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OkayFreedom VPN 1 Year License for $0 Usually US $29.90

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Go to the provided link, enter your email address and that's about it. One year license for the premium version of OKFreedom VPN.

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OkayFreedom VPN
OkayFreedom VPN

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  •  

    Just worth mentioning that, if you think about it, any VPN services offered to you cheap/free means that you are literally their actual product (their true methods of earning money).

    • +8 votes

      This is not a free service, it is $30 a year, this is just a christmas special from a german computer magazine

    •  

      Not necessarily. Plenty of services offer a free introductory period in the hope that you'll like their service so much you'll pay for it, eg. Foxtel, Stan, Presto, Dreamhost and other web hosting services, etc.

    •  

      A company also needs customers to spread word of mouth (keyboard) recommendations to generate business.
      Plus they hope happy customers will pay the next year.

    •  

      Agreed. Please see comments on previous deals.
      Sorry but I am going to neg this deal.

      https://www.ozbargain.com.au/node/227781

  • +2 votes

    The price is right.

    Thanks.

  • +3 votes

    Anyone used them before

    •  

      I tried there free version and it was terrible, uninstalled it immediately. Perhaps the premium version is better?

    •  

      Yep, used it last time there was a free year deal. Absolutely terrible

    •  

      just tried now. Comparing to my nbn 90mbps without vpn, i get 1-10mbps for every okayfreedom server available

  • +3 votes

    I'm no stooge for Okay Freedom but I've been using this VPN for about 2-3 years now and I think it really does the job. Never had any problems with it but early on I did experience a few pop ups until I worked out when not using the VPN to actually exit out of the program altogether and never had a pop up since.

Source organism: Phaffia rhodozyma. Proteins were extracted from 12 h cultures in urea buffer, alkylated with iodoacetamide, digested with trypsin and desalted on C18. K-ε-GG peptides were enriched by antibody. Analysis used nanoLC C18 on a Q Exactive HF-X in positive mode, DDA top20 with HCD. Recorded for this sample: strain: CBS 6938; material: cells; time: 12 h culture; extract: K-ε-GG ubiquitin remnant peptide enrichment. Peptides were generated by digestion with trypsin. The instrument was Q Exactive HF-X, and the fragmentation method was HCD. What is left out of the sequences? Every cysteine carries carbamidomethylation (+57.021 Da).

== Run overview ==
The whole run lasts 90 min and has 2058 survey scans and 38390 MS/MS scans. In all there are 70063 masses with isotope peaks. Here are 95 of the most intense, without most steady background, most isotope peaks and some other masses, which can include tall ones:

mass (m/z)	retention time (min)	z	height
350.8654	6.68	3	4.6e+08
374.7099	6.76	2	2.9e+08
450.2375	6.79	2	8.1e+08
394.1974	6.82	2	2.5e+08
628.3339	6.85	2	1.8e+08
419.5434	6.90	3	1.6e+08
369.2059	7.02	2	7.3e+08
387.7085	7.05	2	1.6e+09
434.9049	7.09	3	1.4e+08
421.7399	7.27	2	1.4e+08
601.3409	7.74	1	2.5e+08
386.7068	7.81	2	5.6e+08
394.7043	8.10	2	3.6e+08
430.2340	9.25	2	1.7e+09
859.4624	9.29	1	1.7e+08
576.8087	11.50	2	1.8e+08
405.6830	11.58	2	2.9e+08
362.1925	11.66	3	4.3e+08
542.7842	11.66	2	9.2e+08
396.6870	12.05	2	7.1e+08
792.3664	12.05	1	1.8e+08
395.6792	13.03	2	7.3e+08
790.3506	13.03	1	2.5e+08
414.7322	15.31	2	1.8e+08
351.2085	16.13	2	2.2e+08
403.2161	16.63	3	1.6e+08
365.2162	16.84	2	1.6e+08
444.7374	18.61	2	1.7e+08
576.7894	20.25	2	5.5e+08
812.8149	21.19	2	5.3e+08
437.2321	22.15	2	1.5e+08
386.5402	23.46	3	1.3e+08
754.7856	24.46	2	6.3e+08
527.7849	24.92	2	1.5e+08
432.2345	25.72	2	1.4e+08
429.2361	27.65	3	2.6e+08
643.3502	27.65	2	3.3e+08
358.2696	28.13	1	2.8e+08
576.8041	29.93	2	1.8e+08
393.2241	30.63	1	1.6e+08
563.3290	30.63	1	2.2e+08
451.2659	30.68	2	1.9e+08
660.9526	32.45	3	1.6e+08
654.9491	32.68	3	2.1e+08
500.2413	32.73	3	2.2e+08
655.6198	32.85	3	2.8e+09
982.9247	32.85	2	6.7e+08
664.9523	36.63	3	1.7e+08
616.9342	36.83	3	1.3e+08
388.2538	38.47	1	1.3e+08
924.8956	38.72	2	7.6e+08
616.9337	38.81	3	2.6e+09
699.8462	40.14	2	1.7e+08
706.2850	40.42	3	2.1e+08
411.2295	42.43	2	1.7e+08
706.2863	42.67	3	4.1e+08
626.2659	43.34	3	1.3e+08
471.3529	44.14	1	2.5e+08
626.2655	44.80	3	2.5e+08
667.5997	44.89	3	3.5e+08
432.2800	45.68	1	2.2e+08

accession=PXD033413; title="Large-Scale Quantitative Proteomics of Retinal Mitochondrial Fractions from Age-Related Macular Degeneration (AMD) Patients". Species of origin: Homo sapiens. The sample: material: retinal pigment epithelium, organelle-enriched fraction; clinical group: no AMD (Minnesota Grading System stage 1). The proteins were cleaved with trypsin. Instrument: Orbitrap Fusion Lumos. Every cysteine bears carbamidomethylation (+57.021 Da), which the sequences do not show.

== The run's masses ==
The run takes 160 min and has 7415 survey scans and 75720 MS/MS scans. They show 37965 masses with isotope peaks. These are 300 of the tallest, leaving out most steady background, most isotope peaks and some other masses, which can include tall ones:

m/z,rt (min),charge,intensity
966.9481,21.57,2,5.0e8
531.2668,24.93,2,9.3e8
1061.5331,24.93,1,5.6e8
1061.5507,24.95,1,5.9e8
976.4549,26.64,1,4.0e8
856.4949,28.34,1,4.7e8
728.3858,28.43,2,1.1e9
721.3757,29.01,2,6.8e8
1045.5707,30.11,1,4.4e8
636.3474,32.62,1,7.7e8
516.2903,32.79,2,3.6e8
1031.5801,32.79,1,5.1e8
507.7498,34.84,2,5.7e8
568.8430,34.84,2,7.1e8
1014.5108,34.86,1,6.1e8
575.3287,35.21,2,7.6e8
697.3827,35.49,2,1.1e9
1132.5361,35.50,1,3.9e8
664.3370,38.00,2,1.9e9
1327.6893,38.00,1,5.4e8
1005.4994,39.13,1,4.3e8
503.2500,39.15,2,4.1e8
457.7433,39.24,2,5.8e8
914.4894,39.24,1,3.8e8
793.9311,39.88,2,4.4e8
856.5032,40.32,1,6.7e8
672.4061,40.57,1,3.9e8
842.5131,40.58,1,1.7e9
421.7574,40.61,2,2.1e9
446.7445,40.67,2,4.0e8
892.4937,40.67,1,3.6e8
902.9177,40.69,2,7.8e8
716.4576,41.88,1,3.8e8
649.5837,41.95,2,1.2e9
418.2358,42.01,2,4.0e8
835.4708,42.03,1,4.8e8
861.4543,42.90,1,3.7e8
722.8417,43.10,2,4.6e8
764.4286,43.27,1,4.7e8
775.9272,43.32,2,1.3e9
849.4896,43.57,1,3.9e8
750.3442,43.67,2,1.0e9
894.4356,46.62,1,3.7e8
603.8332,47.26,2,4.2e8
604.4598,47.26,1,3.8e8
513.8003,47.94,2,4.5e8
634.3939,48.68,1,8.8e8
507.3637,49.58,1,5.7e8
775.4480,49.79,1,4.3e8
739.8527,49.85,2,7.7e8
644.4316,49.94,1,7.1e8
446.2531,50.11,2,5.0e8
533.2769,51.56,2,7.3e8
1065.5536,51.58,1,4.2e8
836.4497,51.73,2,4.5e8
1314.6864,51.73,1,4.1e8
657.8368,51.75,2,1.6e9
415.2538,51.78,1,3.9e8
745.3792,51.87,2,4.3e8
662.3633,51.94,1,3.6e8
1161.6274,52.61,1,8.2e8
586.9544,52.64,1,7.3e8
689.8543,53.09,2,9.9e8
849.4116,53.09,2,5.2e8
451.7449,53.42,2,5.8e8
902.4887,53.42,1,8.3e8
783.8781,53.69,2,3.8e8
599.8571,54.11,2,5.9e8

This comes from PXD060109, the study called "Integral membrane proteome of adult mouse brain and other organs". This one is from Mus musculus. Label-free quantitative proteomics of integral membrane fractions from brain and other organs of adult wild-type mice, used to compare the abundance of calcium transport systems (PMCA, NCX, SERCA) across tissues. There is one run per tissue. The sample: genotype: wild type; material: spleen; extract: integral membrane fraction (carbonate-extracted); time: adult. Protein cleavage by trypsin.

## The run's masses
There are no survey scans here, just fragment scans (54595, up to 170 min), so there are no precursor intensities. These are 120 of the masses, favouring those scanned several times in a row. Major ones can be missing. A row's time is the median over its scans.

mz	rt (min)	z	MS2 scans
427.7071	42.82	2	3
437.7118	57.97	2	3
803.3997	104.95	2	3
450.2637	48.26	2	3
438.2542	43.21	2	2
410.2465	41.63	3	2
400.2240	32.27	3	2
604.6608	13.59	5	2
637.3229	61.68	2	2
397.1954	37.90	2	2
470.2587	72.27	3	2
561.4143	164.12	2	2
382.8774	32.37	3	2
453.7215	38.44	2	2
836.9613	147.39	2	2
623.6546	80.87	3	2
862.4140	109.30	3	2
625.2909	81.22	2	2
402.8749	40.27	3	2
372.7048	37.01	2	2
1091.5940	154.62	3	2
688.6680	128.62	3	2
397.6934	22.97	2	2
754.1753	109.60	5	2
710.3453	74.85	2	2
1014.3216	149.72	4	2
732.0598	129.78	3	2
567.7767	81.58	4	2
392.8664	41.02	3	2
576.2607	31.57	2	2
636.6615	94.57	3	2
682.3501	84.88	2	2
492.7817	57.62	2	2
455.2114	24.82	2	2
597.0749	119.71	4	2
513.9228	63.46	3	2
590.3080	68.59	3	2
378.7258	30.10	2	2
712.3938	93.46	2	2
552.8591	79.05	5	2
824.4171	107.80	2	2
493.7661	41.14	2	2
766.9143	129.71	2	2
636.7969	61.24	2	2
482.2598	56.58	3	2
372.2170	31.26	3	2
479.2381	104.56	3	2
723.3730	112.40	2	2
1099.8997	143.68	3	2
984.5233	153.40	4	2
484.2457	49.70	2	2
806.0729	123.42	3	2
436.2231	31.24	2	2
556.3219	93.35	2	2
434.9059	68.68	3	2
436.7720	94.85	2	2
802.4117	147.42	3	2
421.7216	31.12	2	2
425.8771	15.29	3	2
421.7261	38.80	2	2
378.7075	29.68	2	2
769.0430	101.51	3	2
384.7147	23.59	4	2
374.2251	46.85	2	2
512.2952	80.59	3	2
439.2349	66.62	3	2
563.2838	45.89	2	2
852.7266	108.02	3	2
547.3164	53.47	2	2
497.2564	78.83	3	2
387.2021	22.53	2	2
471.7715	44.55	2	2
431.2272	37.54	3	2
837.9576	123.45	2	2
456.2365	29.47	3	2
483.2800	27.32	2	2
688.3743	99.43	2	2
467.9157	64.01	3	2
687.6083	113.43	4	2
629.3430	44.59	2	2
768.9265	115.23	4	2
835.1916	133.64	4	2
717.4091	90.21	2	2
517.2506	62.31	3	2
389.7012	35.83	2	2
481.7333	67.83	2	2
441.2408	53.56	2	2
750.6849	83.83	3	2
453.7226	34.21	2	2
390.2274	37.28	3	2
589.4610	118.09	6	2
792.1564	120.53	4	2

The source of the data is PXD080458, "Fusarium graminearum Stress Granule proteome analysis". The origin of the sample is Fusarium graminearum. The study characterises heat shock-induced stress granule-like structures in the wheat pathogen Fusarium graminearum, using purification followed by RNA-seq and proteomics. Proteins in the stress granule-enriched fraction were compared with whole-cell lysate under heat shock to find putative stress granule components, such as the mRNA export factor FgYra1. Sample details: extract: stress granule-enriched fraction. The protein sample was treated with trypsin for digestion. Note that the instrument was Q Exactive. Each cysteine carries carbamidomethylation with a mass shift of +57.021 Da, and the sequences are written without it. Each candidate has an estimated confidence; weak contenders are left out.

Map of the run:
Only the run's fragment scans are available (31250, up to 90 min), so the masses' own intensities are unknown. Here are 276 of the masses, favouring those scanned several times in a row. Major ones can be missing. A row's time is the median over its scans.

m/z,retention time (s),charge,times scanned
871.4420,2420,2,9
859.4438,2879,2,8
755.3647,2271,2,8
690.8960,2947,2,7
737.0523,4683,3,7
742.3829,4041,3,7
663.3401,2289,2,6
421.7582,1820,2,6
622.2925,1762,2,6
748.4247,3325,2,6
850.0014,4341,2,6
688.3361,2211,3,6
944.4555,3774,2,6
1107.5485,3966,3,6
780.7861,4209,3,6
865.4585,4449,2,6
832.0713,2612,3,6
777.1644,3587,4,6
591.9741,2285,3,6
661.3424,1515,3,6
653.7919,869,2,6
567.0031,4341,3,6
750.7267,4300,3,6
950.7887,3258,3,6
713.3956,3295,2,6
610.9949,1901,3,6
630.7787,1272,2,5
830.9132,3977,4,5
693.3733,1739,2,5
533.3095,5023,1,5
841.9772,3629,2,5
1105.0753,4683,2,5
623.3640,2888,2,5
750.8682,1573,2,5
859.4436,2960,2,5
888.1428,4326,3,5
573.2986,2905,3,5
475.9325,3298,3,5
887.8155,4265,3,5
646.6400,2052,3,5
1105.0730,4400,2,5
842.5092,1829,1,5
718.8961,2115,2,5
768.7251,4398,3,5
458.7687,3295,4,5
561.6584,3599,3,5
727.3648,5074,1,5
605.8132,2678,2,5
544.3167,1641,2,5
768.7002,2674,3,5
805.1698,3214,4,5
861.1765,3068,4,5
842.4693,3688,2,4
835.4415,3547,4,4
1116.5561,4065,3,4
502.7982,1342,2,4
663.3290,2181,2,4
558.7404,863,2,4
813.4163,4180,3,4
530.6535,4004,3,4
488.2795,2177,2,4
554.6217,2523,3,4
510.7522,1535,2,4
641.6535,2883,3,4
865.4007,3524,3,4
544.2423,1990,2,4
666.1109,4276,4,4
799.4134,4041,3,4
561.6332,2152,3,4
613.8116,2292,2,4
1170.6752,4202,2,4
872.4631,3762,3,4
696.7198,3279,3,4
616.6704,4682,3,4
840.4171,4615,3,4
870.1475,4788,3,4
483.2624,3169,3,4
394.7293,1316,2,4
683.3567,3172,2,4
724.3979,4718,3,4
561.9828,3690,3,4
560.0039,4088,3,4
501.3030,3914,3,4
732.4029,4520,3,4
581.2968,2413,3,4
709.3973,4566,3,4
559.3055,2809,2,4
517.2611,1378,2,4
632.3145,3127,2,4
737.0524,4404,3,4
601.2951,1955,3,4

Even if the little eye is red it means the program is still running just not active so right click exit on that and haven't had a pop up for a good 18 months from them now.

    • +1 vote

      I should add once the free 12 month premium licence runs out they then set a limit of 2GB of downloads allowed per month for free unless you pay.

      I just rode that out for about 6 months until the last one of these free unlimited 12 month deals came up again recently.

  • +3 votes

    "The OkayFreedom service saves neither addresses nor content accessed by the user, the IP address that OkayFreedom assigned to them; nor the user's own IP address through which they are using OkayFreedom. As a result, it is not possible for Steganos to ascertain the content an OkayFreedom user has accessed. Neither the IP address of the user nor that of the accessed servers are saved."

    https://www.okayfreedom.com/en/privacy

    •  

      Do you believe them? They must contain at least some logs, or else how will they know how much you've downloaded? Remember, after the one year, you'll be on 2GB a month.

      •  

        I believe the answer you seek is covered in the link :)

        Edit: "For billing and load balancing purposes, OkayFreedom determines which data volume (only the amount of data transmitted, not addresses or content) belongs to which pseudonymous user-ID. The pseudonymous ID is derived from the hash value of the computer's MAC address on which OkayFreedom is being used and is not traceable to a particular computer or user."

        •  

          That sounds ridiculous.

        • +1 vote

          @Diji1: Buyer (or bargainer) beware I guess :)

        •  

          It sounds like OkayFreedom has enough info that they can still identify you. Psudo ID is just there to obfuscate things a bit, but they know who you are. If you're doing something to break the terms of service with OkayF, they would terminate your account. Obviously they'd be able to do that. They can identify your account via the pseudo ID (or else they wouldn't be able to terminate you) and when you signed up for your account you gave them your details right?